The Happiest Millionaire (1967)

Approved   |    |  Comedy, Family, Musical


The Happiest Millionaire (1967) Poster

A happy and unbelievably lucky young Irish immigrant, John Lawless, lands a job as the butler of an unconventional millionaire, Biddle. His daughter, Cordelia Drexel Biddle, tires of the ... See full summary »


6.9/10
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  • The Happiest Millionaire (1967)
  • Tommy Steele in The Happiest Millionaire (1967)
  • The Happiest Millionaire (1967)
  • The Happiest Millionaire (1967)
  • The Happiest Millionaire (1967)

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4 May 2006 | phillindholm
8
| ''Let's Have A Drink On It!''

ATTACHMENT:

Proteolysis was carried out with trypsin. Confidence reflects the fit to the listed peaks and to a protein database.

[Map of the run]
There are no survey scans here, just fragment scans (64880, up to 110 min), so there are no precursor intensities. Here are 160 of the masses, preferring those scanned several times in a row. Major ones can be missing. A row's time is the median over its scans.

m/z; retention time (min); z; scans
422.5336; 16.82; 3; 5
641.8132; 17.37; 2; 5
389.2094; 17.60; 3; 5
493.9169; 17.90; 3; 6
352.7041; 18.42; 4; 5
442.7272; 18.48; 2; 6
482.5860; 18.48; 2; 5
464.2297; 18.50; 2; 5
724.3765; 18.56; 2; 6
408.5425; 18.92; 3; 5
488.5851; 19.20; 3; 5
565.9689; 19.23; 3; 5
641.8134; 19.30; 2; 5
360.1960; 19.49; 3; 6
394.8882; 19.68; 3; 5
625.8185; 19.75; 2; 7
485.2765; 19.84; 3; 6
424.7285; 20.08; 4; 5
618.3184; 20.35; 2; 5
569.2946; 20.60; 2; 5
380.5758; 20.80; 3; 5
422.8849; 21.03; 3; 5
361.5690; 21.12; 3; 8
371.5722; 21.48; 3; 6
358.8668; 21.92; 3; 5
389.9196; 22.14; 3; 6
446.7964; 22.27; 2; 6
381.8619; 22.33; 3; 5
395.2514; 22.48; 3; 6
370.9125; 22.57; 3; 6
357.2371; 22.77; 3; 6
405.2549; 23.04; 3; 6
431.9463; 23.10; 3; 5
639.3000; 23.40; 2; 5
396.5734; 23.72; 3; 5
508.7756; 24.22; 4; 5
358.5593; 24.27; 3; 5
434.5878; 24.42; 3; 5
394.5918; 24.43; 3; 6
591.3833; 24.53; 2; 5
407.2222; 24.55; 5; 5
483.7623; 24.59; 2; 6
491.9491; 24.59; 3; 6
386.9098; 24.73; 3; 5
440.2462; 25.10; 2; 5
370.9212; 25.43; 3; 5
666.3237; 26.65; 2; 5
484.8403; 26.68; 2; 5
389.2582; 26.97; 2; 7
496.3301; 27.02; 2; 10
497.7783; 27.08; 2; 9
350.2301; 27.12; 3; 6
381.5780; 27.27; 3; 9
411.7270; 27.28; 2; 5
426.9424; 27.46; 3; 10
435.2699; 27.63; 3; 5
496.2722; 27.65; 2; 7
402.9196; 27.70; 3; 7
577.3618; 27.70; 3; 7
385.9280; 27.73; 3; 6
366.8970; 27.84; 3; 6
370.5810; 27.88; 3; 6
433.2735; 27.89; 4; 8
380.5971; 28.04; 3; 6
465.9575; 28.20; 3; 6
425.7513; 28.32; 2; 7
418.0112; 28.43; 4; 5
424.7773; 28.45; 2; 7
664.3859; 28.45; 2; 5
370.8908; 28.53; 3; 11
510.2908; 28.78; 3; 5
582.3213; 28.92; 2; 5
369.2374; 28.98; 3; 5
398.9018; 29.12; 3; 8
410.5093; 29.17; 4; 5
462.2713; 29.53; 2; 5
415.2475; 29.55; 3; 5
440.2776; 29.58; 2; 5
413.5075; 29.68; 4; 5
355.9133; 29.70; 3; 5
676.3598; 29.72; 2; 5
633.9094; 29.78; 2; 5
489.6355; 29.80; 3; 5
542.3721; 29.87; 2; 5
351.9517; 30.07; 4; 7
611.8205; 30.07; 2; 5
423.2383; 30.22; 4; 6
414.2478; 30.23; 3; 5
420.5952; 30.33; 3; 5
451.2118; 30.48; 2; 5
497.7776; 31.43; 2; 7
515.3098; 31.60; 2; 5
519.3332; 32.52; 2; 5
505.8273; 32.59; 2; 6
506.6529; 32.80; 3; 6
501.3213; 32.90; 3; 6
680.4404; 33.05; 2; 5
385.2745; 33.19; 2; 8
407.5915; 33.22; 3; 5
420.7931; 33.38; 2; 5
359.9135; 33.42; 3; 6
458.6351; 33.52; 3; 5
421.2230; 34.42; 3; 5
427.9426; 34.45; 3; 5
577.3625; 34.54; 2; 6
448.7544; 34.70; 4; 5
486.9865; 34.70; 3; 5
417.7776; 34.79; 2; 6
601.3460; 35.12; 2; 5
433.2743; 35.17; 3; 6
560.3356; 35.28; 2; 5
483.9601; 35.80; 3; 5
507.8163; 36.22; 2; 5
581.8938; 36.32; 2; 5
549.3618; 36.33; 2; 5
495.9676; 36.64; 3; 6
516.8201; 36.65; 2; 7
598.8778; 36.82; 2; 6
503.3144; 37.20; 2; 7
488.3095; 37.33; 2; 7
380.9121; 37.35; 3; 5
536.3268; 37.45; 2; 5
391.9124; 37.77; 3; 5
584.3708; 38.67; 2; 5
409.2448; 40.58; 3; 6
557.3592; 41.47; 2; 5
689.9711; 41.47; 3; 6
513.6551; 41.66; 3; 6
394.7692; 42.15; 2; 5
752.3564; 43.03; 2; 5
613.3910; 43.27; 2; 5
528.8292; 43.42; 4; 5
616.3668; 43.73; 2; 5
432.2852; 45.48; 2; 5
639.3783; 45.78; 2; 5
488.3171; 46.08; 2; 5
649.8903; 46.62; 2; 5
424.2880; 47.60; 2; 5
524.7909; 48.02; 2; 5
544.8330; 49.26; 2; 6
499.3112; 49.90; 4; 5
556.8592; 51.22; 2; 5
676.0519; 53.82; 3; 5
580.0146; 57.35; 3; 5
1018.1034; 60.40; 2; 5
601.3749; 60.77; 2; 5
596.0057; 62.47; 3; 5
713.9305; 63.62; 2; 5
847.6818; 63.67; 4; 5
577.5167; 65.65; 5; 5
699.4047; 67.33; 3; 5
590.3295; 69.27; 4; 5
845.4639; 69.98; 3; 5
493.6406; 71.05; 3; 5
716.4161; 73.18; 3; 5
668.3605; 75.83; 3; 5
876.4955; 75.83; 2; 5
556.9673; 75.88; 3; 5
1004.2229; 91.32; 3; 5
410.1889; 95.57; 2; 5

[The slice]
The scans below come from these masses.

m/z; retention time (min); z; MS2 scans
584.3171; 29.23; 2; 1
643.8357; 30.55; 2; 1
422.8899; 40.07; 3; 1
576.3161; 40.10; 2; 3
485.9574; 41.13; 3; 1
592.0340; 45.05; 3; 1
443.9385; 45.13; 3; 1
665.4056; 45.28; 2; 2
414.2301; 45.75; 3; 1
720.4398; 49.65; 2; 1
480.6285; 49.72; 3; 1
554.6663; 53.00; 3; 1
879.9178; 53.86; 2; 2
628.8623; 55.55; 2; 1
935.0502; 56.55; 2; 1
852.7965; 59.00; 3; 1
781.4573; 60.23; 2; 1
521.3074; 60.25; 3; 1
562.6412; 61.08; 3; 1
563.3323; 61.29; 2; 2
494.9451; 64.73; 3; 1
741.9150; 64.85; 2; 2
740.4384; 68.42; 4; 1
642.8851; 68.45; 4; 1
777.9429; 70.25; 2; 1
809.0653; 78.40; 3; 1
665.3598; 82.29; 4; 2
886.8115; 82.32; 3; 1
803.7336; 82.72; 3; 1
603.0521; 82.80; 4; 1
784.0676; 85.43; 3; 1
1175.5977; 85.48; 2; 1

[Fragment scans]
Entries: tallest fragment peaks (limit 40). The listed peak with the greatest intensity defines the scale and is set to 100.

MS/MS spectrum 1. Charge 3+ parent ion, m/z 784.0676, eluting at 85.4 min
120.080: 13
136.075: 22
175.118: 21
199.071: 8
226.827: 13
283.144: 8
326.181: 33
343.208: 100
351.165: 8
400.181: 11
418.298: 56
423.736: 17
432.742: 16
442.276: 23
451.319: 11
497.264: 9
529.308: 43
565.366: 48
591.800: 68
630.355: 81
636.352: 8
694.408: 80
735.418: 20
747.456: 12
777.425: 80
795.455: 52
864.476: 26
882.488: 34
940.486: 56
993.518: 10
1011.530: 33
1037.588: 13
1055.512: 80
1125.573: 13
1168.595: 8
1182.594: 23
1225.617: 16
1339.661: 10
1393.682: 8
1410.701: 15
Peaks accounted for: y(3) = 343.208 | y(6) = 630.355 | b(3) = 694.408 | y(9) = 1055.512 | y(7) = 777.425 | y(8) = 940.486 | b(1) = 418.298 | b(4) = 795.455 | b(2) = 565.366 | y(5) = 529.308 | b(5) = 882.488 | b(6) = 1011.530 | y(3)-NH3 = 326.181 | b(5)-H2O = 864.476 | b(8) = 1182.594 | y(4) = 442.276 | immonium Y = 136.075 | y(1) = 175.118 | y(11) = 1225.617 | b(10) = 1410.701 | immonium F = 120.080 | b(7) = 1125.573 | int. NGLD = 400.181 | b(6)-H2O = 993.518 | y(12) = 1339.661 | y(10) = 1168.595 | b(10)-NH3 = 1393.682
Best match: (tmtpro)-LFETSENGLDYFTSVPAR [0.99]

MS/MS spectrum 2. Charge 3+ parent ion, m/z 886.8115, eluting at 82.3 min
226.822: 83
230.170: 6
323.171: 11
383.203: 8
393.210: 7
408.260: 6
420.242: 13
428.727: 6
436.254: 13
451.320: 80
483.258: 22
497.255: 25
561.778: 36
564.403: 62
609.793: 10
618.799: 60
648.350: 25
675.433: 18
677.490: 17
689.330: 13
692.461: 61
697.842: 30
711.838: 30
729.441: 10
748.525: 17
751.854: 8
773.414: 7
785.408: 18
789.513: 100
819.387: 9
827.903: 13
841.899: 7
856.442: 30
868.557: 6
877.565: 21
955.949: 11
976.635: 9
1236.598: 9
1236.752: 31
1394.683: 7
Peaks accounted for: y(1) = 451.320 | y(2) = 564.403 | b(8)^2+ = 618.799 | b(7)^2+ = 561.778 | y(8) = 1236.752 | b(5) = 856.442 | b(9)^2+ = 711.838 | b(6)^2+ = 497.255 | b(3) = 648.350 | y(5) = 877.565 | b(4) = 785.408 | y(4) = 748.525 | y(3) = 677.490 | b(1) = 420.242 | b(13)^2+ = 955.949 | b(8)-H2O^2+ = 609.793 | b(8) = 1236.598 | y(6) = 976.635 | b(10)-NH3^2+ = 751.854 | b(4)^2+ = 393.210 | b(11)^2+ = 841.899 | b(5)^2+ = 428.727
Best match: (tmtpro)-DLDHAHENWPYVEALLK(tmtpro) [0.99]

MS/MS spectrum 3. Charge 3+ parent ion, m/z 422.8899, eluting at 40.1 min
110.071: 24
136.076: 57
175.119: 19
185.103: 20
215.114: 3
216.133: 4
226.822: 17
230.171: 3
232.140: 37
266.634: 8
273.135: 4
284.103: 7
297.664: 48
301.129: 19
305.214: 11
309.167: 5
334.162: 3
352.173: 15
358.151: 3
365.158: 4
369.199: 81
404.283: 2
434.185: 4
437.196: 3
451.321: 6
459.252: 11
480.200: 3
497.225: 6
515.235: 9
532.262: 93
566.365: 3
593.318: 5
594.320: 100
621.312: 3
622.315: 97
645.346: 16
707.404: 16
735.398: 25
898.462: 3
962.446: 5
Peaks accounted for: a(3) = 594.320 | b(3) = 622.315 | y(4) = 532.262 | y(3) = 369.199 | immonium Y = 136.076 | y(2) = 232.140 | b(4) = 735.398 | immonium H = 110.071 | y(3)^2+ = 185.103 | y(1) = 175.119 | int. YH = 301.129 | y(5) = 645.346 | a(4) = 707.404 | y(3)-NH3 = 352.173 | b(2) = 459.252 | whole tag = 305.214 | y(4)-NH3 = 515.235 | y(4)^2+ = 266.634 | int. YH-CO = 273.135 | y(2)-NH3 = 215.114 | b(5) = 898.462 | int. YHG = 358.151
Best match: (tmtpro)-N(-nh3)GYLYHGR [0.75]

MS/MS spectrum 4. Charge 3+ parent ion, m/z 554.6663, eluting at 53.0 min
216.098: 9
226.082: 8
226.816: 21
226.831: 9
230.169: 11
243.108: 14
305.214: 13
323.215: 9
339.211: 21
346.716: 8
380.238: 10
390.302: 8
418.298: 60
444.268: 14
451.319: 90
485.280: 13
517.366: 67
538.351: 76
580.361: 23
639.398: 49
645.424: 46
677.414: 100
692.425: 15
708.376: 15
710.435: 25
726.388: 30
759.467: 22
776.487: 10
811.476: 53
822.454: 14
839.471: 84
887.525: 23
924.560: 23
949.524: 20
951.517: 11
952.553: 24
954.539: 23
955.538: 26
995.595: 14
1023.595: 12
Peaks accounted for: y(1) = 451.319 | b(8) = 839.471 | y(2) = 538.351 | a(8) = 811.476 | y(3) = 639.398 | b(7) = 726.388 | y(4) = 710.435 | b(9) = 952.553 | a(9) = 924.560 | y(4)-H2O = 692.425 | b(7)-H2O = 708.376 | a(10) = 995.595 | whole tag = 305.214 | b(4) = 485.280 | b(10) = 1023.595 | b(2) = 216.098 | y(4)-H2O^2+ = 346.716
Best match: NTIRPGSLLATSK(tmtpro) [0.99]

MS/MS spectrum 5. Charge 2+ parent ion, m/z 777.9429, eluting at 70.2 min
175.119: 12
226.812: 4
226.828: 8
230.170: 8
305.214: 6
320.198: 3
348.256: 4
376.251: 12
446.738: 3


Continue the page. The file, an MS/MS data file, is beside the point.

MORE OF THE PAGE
Yes, "The Happiest Millionaire" was Walt Disney's last film. Yes, it was obviously made to top "Mary Poppins" and yes, like many late-sixties musicals, it flopped at the box office. But the fact remains that it is a glowing, beautifully made musical (with songs by the Sherman Brothers who were responsible for "Poppins") and it never got the recognition it truly deserved. The cast, headed by Disney Stalwart Fred MacMurray and legendary star Greer Garson (in her last film appearance) is excellent. The musical numbers are fun and engaging and the players do them well. Both Lesley Ann Warren and John Davidson were introduced in this film and proved an ideal pair of romantic leads. Warren, who became an overnight star courtesy of her delightful performance as Cinderella in the 1965 Rodgers and Hammerstein television musical, literally shines as Cordelia Drexel Biddle. Many scenes are stolen by Geraldine Page playing Davidson's haughty mother, and Tommy Steele can sing and dance with the best of them. There is also a grand performance from Gladys Cooper as the family matriarch. And, for "Poppins" fans, Hermione Baddely appears as the Irish housekeeper. There is also a brief bit by Joan Marshall, the star of William Castle's "Homicidal" (billed as Jean Arless) as a maid. The fact that this story is (loosely) based on the prominent Biddle family of Philadelphia, adds to the fun. Because the film was released after Disney's death and exhibitors complained about its long running time, it was drastically edited, shortening and removing several scenes, as well as one musical number ("It Won't Be Long Till Christmas"), and here is where the controversy comes in. Garson was originally cast as Mrs. Duke, after the part was turned down by several actresses, including Geraldine Page. Just before filming began however, Page changed her mind, and Greer ended up as Mrs. Biddle. (a part she was not anxious to play). She agreed to the switch when she heard the score--especially "It Won't Be Long Till Christmas" which was her one musical number. Indeed she COULD sing, and she did so in a few of her '40's films. Because her song was subsequently cut from the film (after it's Hollywood world premiere) she declined to attend any further premieres, though she had been at the Hollywood opening. Thanks to the newly restored roadshow edition, the song has been restored, and Garson and MacMurray perform it to perfection, truly the highlight of a warm and wonderful story that makes for perfect holiday viewing.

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